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Making a difference to Indigenous mental health
Caitlin is sitting outside on a picnic mat with her baby, smiling at the camera.

Currently studying her Master of Science, Bundjalung woman Caitlin Easton is gaining valuable experience working for a non-profit organisation. During her degree, she focused on Indigenous mental health; an area of health that she has become incredibly passionate about. 

‘It was never really in the career plan to follow a research pathway, it just became something that I loved. I loved exploring - it’s that child-like wonderment. Children are little scientists, and scientists are children that never grew up.’

UniSQ’s research focused degree allowed her to travel into communities to talk with the people most affected. She researched the contributing factors to the high suicide rate in Indigenous youth, work which she found incredibly rewarding.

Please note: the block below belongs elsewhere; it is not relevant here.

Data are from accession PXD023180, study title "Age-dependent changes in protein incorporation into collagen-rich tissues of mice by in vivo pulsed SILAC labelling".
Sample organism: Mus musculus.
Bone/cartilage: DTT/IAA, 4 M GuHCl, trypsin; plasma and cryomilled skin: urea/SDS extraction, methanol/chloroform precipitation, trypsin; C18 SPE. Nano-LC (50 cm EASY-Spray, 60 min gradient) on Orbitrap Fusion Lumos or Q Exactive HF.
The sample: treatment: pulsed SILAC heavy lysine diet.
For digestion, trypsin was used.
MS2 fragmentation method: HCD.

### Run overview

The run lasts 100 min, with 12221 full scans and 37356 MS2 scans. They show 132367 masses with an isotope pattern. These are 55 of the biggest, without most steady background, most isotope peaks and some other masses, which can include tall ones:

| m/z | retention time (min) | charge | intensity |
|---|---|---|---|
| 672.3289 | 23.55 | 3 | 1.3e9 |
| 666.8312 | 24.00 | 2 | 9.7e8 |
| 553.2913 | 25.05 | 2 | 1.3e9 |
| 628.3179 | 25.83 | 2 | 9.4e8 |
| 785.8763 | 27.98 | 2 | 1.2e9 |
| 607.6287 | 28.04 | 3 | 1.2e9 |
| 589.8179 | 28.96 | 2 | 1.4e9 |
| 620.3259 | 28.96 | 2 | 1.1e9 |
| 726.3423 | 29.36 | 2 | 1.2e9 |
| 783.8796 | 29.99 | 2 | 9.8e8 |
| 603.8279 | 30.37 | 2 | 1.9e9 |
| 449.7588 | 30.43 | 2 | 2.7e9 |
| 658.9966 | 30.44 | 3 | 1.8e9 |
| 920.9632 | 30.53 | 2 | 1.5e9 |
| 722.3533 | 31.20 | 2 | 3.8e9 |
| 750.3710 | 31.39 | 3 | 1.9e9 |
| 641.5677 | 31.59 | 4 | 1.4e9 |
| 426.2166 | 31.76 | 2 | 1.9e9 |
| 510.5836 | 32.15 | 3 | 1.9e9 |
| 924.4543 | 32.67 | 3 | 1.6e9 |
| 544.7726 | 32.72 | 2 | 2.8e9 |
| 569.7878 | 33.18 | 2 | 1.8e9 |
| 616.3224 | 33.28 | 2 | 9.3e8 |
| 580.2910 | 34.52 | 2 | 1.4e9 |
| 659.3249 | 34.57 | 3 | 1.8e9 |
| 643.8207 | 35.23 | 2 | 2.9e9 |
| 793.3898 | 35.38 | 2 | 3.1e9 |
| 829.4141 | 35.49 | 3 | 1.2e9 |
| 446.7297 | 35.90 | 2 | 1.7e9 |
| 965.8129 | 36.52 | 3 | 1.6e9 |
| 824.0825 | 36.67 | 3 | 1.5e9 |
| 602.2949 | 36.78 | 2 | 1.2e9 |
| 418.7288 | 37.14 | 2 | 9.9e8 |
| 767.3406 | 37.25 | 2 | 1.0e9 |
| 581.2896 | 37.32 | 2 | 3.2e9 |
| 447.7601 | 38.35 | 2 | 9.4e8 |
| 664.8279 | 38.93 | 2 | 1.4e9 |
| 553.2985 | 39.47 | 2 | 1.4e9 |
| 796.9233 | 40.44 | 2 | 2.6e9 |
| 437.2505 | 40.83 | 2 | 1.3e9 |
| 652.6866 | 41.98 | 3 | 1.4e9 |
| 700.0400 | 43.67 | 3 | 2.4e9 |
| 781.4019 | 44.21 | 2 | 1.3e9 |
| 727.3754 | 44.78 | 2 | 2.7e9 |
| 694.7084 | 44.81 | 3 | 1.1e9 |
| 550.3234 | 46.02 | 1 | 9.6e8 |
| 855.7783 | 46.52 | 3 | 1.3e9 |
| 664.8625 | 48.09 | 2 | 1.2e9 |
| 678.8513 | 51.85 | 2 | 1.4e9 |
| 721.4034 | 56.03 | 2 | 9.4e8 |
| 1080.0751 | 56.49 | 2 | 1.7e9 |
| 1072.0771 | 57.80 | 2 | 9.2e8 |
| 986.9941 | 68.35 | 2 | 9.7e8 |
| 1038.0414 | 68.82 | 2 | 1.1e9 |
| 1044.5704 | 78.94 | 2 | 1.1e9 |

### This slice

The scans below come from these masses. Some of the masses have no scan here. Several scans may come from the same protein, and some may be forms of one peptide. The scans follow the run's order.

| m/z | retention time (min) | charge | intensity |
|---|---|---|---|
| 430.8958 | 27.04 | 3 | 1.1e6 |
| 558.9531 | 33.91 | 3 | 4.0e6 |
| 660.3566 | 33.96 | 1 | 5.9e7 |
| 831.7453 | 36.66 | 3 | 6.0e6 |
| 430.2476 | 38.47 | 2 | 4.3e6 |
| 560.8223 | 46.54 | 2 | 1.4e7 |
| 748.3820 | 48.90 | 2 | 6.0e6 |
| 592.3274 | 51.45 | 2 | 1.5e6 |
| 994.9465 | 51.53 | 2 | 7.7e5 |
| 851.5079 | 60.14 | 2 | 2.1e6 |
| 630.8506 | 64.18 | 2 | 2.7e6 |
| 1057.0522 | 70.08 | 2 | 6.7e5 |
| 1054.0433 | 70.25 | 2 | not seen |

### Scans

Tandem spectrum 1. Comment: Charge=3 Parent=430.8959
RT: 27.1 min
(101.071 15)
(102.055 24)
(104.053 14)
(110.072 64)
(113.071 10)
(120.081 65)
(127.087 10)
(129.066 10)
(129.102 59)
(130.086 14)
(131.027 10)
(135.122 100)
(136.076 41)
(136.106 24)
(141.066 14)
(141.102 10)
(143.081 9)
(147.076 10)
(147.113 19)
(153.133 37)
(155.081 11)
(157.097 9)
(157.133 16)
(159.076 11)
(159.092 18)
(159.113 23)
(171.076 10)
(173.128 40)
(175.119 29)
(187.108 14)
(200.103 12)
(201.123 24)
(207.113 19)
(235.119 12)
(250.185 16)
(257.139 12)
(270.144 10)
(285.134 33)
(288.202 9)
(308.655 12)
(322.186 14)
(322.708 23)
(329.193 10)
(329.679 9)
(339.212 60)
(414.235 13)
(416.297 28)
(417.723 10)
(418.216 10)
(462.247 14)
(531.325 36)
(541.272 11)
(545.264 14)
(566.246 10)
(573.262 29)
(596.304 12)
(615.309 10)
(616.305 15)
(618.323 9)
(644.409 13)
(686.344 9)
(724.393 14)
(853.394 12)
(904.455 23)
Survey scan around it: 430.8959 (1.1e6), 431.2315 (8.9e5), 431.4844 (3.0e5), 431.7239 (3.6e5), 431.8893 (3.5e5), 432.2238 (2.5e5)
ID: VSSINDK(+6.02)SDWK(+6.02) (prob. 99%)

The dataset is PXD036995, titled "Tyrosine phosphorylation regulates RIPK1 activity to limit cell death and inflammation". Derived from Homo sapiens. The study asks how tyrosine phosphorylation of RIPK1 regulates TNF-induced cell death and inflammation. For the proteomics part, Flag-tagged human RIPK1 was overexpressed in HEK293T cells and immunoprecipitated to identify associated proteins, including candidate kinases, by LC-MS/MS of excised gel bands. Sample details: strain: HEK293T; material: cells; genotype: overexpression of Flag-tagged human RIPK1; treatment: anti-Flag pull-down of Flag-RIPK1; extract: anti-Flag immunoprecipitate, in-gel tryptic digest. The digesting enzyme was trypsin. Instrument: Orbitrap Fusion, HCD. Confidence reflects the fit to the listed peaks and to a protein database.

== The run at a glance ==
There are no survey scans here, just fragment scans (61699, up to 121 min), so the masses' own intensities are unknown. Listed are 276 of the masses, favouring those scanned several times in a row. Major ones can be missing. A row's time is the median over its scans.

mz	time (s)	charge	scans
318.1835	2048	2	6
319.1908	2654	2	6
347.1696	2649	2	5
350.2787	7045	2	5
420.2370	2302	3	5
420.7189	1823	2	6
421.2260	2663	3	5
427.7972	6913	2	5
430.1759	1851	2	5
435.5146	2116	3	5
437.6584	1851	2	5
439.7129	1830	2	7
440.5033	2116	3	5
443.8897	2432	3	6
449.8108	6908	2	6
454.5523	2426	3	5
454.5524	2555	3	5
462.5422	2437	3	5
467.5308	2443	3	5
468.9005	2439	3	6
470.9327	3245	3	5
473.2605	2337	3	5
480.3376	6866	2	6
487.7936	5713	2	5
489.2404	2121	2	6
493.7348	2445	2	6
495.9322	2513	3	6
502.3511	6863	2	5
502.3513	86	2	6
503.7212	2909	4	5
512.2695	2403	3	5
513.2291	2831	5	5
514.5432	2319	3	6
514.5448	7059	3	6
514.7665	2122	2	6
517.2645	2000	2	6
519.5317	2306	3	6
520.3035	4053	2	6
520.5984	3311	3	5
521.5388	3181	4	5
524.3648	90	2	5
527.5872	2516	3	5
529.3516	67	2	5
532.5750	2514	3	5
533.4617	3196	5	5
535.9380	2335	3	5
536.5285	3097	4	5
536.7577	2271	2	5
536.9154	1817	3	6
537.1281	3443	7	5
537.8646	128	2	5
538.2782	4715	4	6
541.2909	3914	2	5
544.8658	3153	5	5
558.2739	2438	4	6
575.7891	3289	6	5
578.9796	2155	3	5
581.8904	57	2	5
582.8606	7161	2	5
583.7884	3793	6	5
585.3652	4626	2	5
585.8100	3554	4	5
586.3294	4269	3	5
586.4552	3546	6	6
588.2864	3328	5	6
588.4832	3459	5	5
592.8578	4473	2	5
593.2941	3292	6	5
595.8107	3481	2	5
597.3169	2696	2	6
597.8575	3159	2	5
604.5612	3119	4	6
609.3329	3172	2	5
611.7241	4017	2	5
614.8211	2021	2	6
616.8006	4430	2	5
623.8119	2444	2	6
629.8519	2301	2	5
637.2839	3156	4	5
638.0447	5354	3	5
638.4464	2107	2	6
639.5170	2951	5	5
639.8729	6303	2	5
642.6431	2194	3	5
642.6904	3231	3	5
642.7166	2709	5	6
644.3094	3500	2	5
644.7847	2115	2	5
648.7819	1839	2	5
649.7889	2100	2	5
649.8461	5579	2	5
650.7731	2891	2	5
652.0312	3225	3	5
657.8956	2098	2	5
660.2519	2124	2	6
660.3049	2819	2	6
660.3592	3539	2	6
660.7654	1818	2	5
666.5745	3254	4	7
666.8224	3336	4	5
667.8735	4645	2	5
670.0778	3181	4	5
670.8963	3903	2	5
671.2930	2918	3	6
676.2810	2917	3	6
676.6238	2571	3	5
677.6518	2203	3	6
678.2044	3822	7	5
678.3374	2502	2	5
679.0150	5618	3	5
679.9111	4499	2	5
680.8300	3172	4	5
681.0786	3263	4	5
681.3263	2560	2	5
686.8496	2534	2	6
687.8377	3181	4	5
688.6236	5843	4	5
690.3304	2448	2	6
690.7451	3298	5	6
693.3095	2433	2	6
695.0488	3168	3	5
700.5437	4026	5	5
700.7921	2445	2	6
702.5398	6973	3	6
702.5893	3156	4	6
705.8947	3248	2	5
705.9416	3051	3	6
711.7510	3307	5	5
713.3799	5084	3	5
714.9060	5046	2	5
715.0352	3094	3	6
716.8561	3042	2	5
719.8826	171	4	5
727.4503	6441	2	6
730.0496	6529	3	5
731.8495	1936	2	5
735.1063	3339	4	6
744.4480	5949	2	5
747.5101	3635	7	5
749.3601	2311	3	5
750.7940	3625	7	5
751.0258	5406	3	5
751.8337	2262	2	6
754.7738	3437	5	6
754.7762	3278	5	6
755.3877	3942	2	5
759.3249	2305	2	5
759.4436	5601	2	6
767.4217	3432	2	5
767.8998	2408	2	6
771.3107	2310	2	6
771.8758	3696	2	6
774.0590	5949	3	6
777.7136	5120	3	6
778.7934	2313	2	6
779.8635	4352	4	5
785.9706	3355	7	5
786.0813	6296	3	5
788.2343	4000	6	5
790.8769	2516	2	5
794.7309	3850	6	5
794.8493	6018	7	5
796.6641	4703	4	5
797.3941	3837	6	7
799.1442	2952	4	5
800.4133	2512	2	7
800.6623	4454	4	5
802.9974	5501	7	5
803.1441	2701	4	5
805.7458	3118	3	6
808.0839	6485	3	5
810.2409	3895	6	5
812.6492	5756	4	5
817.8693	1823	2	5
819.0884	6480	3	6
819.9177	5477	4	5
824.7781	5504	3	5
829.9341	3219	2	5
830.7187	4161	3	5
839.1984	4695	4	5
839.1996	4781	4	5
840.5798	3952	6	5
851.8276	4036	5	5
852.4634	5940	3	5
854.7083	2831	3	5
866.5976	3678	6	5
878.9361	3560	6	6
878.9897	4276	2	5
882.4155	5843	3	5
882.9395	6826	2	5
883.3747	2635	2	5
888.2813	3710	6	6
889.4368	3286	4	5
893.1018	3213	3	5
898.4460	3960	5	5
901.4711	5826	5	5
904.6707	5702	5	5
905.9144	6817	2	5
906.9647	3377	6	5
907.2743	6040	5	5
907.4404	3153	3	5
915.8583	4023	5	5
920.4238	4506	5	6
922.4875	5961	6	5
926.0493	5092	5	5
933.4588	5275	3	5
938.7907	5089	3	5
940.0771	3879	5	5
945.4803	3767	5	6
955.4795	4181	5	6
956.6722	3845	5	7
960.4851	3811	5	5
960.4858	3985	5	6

‘I interviewed members of community, both Indigenous and non-Indigenous, everyone from the local police officers, to members of the health services, through to Elders and youths, to hear their stories and experiences.’

Her goal is to make a difference in the lives of people who may not have a strong support system. 

‘I want my son to grow up within a community where he can talk about his mental health, the same way he can talk about having a cold.’